Death Valley – A Journey to a Visual Mecca


There is no shortage of stunning places in North America and Kasia and I have hunted out many fantastic landscapes. Despite our travels, no other landscape has made such a profound visual and emotional impact on us as Death Valley. It is a visual Mecca for those who find beauty in remote, strange and rare places.

Death Valley is in California’s Mojave Desert. It is the lowest, driest and hottest place in North America. Death Valley holds the highest air temperature ever recorded on earth: 56.7 C.

While planning our trip, Death Valley was last on our list (after the Grand Canyon, Monument Valley, Route 66 and San Francisco). The only reason for that was efficiency and logistics. Since we had never visited Death Valley before, our intention was to soak up the atmosphere and gaze at the landscape.

Given that we entered the Death Valley National Park from the east, we stopped by Rhyolite Ghost Town.




After taking a few photographs of the ruins, we stayed for the night at Stovepipe Wells Village. The weather forecast for the next day was not encouraging and the day turned out rainy and windy. Despite that, we decided to wake up early and hope for the best.

A stormy morning provided us with drama and occasional pockets of great light. However, the weather was deteriorating by the minute.







After visiting a few spots we decided to head west toward Sierra Mountains – a visual gem on its own.




Our first short encounter with this special place made such an impression on us that we are already planning our next, much longer trip to this area.

All images were taken with the Fuji X100T and Fuji X-T1 paired with XF 14mm F2.8 and XF 50-140 F2.8 and processed in LR5. Despite the deteriorating weather, we managed to keep taking photos with the Fuji X-T1 and XF 50-140 F2.8 – both weather sealed.





Copyright © 2015 Olaf & Kasia Sztaba Photography. All rights reserved.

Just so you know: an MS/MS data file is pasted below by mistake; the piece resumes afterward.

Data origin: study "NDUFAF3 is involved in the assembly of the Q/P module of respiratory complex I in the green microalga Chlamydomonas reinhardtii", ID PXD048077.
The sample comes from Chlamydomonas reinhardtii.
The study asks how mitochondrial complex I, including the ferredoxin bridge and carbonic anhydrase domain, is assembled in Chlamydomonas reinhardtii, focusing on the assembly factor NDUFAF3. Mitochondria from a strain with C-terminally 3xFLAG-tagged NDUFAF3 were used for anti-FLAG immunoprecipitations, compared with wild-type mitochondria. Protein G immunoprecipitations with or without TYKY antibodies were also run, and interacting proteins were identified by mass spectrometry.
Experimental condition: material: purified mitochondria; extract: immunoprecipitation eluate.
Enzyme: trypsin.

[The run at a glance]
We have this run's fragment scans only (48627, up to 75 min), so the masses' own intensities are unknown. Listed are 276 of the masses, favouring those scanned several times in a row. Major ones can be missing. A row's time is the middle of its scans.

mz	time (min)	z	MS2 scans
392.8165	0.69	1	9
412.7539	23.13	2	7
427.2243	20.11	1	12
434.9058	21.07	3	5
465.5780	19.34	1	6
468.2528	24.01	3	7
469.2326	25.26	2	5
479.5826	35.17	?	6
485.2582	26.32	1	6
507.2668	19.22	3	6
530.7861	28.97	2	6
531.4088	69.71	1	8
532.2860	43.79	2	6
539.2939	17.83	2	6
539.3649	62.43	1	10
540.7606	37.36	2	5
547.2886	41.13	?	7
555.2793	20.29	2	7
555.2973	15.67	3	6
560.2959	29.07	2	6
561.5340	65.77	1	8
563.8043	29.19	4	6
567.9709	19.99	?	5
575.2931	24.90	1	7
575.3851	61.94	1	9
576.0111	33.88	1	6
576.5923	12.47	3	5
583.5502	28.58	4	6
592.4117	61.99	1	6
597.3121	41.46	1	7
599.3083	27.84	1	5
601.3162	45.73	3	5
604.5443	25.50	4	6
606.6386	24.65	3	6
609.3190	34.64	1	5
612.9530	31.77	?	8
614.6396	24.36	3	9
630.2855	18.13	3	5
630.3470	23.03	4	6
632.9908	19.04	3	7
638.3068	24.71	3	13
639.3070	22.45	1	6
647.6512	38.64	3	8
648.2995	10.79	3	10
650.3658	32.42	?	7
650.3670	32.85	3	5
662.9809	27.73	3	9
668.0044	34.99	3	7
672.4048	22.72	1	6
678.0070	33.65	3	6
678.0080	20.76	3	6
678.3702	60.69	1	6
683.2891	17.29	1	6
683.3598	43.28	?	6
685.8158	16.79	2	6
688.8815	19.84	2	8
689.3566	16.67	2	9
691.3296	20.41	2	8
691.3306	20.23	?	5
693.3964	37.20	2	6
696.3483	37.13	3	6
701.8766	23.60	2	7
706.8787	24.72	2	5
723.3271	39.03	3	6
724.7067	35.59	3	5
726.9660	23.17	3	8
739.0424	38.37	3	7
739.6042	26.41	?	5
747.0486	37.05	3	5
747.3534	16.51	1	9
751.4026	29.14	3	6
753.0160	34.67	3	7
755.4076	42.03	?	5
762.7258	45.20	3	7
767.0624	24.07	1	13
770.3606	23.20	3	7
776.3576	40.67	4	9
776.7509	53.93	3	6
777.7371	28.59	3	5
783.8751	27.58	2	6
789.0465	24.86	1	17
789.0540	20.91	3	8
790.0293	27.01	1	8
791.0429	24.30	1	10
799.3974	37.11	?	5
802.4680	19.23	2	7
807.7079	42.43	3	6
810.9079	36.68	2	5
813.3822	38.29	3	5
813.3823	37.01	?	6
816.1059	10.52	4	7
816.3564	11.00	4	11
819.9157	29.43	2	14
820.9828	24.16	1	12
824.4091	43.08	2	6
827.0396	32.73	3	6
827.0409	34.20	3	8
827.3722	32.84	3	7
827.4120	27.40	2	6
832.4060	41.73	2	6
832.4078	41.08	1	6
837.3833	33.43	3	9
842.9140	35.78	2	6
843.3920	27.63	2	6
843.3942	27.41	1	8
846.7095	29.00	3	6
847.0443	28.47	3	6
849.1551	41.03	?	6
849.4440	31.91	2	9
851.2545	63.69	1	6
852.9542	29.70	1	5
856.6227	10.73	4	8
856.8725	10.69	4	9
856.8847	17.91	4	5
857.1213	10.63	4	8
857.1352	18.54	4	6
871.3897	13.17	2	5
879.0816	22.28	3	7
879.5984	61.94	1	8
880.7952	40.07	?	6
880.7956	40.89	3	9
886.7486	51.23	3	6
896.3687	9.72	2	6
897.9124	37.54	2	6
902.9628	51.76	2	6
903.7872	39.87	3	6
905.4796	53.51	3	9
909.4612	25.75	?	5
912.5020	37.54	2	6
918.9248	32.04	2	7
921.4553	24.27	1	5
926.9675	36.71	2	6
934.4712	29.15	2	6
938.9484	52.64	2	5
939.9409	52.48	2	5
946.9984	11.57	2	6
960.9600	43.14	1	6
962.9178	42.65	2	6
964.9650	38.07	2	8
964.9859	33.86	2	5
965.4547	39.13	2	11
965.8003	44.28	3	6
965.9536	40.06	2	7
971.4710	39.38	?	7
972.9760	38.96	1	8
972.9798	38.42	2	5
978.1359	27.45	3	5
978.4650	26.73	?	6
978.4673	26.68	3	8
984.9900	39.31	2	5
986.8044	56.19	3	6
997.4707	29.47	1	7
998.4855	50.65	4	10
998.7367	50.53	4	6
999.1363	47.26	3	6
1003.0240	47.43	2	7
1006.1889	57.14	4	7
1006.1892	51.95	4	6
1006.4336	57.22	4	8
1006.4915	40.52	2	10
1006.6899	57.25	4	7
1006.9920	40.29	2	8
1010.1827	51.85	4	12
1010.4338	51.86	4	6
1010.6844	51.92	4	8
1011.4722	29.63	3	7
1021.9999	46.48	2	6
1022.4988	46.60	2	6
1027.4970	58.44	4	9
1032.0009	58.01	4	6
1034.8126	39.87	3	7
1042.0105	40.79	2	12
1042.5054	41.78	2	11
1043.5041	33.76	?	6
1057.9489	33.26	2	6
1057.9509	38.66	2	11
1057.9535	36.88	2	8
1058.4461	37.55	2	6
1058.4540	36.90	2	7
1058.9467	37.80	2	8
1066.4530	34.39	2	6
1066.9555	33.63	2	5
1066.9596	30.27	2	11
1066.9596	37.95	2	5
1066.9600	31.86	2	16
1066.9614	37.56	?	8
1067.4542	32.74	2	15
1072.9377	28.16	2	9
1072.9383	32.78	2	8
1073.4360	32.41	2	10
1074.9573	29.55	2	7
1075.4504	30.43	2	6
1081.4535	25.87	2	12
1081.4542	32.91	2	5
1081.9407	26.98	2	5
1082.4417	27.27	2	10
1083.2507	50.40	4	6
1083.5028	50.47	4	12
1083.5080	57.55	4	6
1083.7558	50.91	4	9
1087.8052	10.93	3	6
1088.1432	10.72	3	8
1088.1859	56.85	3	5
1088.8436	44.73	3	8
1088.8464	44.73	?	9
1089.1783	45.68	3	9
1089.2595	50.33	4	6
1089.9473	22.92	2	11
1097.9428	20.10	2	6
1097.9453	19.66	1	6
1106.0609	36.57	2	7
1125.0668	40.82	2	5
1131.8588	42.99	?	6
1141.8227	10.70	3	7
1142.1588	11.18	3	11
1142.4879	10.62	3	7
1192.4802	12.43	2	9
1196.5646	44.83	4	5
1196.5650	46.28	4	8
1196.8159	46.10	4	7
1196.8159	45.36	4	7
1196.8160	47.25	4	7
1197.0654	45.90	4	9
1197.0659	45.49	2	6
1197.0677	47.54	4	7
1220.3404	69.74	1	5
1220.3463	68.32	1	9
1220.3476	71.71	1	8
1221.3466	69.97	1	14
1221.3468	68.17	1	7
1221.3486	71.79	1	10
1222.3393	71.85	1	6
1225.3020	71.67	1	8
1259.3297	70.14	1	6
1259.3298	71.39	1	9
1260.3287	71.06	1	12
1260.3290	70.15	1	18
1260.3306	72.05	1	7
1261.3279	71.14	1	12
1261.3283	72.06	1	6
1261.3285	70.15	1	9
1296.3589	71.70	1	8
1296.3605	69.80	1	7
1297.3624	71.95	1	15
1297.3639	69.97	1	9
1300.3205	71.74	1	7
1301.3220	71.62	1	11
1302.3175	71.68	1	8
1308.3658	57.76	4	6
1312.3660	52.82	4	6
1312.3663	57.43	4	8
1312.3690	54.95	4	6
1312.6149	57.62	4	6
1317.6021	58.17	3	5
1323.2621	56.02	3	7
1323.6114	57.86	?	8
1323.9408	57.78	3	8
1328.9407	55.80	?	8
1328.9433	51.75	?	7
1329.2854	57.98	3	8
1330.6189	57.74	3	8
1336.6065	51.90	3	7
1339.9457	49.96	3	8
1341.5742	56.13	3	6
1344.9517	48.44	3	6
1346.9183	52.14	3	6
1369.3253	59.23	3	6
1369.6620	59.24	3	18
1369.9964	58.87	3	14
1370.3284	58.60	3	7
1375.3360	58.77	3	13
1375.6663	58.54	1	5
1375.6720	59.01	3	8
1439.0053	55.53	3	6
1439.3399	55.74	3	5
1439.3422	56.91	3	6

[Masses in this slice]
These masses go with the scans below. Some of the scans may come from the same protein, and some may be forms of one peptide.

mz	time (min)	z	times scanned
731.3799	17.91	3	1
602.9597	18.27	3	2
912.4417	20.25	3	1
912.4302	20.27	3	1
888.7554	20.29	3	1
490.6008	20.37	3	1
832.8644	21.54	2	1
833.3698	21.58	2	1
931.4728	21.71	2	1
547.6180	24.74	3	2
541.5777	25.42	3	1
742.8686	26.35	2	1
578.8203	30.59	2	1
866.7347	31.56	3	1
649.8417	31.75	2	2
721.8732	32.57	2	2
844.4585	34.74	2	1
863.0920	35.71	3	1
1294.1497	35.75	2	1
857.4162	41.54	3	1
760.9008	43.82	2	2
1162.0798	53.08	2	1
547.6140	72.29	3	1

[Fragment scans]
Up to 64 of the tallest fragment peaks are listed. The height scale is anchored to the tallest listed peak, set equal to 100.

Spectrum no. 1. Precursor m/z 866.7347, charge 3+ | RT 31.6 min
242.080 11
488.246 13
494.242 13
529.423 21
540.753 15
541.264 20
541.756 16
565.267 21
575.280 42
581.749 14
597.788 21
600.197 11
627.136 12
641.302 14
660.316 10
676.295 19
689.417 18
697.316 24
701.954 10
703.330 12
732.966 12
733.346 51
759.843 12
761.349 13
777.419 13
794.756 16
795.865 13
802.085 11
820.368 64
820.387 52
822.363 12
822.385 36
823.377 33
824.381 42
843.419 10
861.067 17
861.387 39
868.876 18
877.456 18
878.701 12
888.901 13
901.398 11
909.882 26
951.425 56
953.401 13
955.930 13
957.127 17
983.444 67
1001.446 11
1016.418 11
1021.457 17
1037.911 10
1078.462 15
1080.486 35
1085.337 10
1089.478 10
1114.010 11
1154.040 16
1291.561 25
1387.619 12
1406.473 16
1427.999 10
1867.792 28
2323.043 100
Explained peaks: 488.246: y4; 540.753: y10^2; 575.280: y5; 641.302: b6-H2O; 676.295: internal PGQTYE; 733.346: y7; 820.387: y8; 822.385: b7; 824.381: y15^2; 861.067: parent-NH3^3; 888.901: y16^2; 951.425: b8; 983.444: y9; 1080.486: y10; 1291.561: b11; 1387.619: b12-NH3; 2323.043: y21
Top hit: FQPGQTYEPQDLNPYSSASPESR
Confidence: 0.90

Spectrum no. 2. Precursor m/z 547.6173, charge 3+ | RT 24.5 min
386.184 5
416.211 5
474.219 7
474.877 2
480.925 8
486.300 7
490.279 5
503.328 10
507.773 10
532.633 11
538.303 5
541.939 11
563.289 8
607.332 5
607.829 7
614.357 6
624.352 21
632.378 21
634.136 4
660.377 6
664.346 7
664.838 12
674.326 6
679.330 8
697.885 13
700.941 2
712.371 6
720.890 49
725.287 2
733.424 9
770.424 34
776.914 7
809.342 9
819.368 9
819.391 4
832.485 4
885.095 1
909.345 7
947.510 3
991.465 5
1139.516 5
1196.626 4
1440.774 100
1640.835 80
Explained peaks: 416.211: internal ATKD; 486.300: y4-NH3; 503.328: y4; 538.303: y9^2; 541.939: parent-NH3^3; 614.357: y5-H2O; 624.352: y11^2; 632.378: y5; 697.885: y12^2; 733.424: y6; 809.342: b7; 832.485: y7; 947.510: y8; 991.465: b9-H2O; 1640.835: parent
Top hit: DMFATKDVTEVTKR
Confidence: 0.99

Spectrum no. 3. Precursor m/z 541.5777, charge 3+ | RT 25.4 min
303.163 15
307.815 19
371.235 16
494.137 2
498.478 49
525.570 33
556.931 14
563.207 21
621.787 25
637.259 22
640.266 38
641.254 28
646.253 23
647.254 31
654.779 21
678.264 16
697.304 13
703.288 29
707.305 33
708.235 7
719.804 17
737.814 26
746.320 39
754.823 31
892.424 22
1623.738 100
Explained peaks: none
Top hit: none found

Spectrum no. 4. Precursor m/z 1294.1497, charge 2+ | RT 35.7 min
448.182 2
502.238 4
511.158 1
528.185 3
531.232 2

21 thoughts on “Death Valley – A Journey to a Visual Mecca

  1. Hi Olaf, I take the opportunity to say that it was partly your photos made with the X-Pro1 that drew me into the system. Some of the best I have seen with the X- cameras. These here are also very interesting, but I still feel that the color response of the X-T1 is quite different from the original X-Pro1 and X-E1. I hope Fuji will return to this “classic Fuji look” – do you see that difference as well?
    Thanks again for many of your excellent photos.

  2. Nice pictures but I find your style changed since you have the XT-1. Your pictures had more personality when you had the XPRO1.

  3. Wonderful images, I’m just getting acquainted with the desert and starting to spend some time out in Joshua Tree. Your work is a great inspiration, thanks for sharing! Looking forward to seeing what I can manage with my XT1.

  4. Yet another series of incredible images. While I recognize how rude it is to continually say “you should have gone here” or “you should have gone there” I also note that you visit many of my very favorite places. So, what control can I have? 😉
    Amargosa, Amargoso Opera House, Marta Becket.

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